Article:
Theoretically, algorithms can act as enablers, allowing people to delegate unethical behavior to algorithms. Thus, new ethical risks might arise from algorithmic delegation. In this project, we test how people’s moral preferences shift when they can delegate ethical behavior to algorithms, and how the way in which the algorithms are programmed influences people’s moral preferences. The results reveal that people lower their moral preferences when they delegate to algorithms (versus humans). In two follow-up studies, we take a closer look at the way the algorithms are programmed. We compare three of the most common ways to program algorithms. One group of participants specified the if-then rules for the algorithm to follow. We call this rule-based programming. Another group of participants chose a data set of incomplete reporting profiles to train the algorithmic delegate. This mimics supervised learning. A third group specified the algorithm's goal, whether it should maximize honesty or profits in the die-rolling task (see design overview in Figure 3).
The results confirm that algorithmic delegation lowers people’s moral preferences but also reveal that the way in which the algorithm is programmed matters. We find that around 5% of people who self-report the die-roll outcomes lie (see results in Figure 4). In the rule-based treatment, around one quarter of the participants programmed the algorithm to cheat; in the supervised learning treatment, almost half of the participants programmed the algorithm to cheat; and in the goal-based treatment, cheating levels rose to 87.6%. Psychologically, this form of training provides some plausible deniability. People can make themselves and others believe that they did not know the algorithm would break ethical rules.
These projects on behavioral AI safety provide insights into the ethical behavior of humans in interaction with and through real algorithms.
Köbis, N., Starke, C. Edward-Gill, J. The corruption risks of Artificial Intelligence. Transparency International Policy Paper. https://knowledgehub.transparency.org/assets/uploads/kproducts/The-Corruption-Risks-of-Artificial-Intelligence.pdf
Werner, T. (2022). Algorithmic and human collusion. Available at SSRN 3960738.
Sample Project: Fear of AI Across Cultures (Ongoing)
Fear of AI varies across countries but can be universally explained by a psychological model specifying local people’s expectations and their perception of AI minds.
There are good reasons to be worried about the deployment of AI in new occupational roles: As research in AI ethics repeatedly shows us, whenever AI is deployed in a new occupation, adverse effects can follow (Bigman & Gray, 2018, People are averse to machines making moral decisions). An important task is finding a way to minimize adverse effects, maximize positive effects, and reach a state where the balance of effects is ethically acceptable. Finding this balance is not enough, though, since the technology has to be accepted and adopted by the public. As a result, another important task is to measure, understand, and address the fears and psychological barriers experienced by the public. While important progress can be achieved gradually by studying the fear that participants from a single country have about a single application of AI, it would be an improvement to formulate and test a psychological model that would predict the fear that participants from different countries would have about the introduction of AI in different occupations. Though numerous studies suggest that people’s interaction with intelligent machines is comparable to social interaction with other people, regarding their psychological dimension, most of these studies were conducted in Western countries (Gray et al., 2007, Dimensions of mind perception; Waytz et al., 2010, Causes and consequences of mind perception). Here, we formulate and test one psychological model, which may have the potential to predict fear of AI across application domains and cultural contexts.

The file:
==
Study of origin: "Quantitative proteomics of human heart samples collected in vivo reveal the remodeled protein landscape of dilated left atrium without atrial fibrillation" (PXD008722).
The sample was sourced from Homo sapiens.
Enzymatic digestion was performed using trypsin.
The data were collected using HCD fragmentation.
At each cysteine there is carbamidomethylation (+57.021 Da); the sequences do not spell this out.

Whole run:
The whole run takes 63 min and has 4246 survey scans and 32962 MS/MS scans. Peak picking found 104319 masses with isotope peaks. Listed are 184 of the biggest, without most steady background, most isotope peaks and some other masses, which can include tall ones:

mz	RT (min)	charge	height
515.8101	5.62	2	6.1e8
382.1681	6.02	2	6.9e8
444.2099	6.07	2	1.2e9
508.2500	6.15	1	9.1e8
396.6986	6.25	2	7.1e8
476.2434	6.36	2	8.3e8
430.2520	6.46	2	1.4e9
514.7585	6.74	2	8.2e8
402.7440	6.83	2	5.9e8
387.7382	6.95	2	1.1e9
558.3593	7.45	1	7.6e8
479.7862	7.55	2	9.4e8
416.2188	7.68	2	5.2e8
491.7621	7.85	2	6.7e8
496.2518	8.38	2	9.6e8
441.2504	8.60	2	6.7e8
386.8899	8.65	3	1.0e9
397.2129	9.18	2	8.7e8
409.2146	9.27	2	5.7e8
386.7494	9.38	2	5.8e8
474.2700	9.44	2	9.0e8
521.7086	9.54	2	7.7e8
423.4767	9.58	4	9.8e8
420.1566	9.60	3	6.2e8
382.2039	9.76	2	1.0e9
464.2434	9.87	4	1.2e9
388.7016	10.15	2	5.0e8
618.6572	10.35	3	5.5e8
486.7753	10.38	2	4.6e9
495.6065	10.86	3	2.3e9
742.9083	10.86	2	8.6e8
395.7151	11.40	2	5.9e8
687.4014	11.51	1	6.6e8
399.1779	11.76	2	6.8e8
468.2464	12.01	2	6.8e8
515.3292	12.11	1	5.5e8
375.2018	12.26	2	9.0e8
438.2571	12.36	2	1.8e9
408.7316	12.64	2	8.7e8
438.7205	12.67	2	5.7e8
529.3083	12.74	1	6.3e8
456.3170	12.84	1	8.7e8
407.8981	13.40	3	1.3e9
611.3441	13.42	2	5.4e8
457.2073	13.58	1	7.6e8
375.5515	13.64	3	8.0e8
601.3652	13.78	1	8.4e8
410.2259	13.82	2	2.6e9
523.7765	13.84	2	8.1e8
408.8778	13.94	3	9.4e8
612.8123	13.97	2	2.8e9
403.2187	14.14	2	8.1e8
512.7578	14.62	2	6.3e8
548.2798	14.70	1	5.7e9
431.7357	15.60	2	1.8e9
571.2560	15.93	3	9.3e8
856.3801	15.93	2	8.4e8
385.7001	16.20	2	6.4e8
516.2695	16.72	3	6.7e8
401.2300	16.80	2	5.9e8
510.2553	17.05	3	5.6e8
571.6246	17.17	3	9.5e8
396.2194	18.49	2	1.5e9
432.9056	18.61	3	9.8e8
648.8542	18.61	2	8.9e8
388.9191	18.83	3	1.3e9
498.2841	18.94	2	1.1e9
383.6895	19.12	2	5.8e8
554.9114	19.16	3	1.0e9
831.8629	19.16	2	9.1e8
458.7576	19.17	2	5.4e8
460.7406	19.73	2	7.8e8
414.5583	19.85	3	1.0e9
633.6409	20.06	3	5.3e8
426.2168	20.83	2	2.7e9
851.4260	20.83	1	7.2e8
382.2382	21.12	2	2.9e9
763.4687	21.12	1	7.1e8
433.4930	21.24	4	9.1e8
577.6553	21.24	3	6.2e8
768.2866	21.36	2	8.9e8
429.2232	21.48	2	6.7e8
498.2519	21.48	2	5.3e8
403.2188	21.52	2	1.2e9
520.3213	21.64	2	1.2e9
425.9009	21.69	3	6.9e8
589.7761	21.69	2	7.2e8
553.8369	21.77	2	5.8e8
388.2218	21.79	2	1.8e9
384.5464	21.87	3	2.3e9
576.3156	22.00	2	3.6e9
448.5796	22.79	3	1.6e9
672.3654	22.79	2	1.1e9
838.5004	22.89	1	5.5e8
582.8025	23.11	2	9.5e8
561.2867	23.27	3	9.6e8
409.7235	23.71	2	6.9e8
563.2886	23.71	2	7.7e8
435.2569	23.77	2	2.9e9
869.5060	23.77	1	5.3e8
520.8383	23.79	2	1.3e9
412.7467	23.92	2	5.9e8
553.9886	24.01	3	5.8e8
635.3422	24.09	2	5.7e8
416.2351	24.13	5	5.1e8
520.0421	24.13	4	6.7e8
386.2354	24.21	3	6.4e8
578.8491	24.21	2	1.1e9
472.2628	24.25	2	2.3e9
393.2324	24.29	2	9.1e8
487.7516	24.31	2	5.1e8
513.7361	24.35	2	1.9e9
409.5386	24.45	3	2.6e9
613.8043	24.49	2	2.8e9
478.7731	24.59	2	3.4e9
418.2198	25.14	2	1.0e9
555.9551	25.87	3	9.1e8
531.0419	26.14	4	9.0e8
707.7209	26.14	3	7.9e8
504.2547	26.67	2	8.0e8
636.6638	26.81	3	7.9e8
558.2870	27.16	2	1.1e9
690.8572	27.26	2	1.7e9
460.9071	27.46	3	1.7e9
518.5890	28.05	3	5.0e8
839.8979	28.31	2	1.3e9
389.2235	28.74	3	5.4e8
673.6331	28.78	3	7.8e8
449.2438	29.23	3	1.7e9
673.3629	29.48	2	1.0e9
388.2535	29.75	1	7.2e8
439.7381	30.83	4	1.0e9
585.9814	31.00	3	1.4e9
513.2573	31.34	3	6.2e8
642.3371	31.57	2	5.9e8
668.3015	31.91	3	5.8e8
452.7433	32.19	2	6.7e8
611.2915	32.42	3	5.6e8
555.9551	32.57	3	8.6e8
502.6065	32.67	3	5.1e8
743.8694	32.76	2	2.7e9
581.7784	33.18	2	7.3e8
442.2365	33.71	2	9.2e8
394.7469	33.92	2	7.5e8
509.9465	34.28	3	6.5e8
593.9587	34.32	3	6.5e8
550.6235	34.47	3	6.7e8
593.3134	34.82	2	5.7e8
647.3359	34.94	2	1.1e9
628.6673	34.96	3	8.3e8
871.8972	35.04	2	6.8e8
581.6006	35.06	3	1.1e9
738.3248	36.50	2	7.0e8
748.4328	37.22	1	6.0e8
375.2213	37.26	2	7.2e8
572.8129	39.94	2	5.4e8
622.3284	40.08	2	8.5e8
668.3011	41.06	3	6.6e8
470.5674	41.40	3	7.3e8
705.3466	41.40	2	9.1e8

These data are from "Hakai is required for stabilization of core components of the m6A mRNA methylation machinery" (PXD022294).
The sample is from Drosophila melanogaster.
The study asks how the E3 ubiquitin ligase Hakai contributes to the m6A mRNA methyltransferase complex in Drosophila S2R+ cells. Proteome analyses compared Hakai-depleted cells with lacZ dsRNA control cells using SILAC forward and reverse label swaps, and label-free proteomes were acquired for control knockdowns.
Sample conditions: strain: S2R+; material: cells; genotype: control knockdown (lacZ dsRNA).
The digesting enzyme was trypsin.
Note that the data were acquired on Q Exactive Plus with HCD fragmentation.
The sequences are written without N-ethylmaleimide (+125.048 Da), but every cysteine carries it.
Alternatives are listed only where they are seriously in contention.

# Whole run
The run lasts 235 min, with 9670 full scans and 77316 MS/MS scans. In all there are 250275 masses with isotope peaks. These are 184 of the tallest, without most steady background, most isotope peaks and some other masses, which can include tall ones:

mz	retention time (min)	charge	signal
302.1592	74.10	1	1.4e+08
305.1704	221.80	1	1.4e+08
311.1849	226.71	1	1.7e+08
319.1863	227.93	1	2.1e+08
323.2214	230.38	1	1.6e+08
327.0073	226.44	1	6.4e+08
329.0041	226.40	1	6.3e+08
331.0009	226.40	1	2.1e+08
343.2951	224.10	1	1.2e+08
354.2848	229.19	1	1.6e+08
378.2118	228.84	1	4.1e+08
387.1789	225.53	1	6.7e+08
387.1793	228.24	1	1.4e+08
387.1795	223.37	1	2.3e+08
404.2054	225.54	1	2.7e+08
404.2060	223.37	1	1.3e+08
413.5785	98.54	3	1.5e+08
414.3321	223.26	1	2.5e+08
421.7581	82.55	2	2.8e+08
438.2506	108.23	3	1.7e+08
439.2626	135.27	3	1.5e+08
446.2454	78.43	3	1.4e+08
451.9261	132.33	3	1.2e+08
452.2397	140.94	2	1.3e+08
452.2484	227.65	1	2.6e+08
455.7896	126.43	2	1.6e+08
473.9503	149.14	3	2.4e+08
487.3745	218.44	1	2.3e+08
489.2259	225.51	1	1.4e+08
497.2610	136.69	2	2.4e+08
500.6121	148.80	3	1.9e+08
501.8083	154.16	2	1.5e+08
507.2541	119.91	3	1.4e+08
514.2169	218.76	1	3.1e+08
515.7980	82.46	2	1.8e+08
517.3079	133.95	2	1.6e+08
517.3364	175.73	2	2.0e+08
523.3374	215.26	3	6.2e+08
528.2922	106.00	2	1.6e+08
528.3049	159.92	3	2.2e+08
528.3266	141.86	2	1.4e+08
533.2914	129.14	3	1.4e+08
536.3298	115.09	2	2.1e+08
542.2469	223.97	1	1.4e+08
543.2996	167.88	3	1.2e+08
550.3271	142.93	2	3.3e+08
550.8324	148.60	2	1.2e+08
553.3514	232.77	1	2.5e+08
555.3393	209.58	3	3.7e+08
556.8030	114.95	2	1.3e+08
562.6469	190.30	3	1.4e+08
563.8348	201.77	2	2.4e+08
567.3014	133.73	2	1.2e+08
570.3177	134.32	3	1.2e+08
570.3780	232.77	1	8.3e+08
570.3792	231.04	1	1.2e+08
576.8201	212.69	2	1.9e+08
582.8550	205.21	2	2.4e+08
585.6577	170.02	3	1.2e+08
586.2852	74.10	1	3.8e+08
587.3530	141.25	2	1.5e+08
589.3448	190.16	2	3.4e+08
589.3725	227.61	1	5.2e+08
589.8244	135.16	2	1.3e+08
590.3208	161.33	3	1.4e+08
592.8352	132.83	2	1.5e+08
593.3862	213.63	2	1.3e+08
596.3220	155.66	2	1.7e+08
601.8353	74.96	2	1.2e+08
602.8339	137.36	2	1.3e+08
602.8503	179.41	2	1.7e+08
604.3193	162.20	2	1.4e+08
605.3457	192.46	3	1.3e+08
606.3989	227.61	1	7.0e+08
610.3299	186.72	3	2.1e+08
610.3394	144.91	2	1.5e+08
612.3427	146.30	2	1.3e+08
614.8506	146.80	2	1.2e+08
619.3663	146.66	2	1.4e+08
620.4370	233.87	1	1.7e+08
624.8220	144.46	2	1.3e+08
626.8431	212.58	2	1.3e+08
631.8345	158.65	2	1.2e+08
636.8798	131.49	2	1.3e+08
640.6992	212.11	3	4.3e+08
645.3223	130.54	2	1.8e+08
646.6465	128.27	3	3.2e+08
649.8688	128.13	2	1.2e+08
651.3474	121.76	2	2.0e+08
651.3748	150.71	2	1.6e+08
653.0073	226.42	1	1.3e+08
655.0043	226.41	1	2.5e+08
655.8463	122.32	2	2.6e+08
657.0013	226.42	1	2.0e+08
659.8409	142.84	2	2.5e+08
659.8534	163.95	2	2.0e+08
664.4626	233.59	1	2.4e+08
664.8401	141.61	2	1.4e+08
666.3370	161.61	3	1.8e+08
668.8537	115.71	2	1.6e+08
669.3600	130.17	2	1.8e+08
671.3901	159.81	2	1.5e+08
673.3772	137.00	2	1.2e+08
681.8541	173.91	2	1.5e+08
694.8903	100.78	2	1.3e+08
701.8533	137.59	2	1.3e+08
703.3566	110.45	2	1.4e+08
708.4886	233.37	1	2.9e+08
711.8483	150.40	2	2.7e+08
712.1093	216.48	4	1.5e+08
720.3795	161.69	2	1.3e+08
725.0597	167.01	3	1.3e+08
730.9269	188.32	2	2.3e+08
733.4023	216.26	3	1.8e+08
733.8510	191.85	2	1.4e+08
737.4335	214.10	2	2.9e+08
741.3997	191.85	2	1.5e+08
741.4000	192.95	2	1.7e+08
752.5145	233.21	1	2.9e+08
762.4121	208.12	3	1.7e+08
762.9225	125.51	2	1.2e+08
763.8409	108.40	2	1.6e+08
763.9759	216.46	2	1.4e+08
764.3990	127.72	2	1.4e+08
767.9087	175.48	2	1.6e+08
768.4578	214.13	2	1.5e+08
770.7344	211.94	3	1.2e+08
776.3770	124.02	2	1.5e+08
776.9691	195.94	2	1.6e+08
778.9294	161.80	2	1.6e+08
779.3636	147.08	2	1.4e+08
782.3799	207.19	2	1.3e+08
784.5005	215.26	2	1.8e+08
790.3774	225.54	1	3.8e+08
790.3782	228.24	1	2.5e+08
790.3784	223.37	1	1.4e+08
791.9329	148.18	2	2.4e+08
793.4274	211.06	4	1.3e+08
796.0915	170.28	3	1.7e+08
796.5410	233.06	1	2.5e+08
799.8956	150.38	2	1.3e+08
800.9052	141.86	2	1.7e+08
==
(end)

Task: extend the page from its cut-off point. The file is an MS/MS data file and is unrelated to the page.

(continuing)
We recruited N = 10,000 participants from 20 countries spanning different continents, and asked people questions about (a) psychological requirements, (b) AI potential, and (c) fears about AI, regarding six human occupations that may be taken over by AI and have already triggered public concerns (doctor, judge, manager, care worker, religious worker, journalist). We expect that the mismatch between the psychological requirements of an occupation and AI’s perceived potential to fulfill these requirements will predict fear about deploying AI in the respective occupation.
We observe the expected relation in 17 out of 20 countries studied, as shown in Figure 5. In those 17 countries, there is a clear correlation between the fear of seeing AI deployed in a given occupation and the perceived potential of AI to display the psychological traits required for this occupation. However, China, Japan, and Turkey do not show this expected pattern, since these three countries also show the least fear about AI in our study. Beyond the descriptive value of our data set and the theoretical value of our model, our results can inform the efforts of policy-makers to communicate about AI with their citizens in a scientifically sound yet culturally sensitive way. If, for example, citizens in a given country are worried about AI doctors because they think AI does not have the high level of sincerity they expect from human doctors, then policy-makers may address this concern by implementing AI in a way that supports rather than replaces human doctors, or by increasing the transparency required of medical algorithms.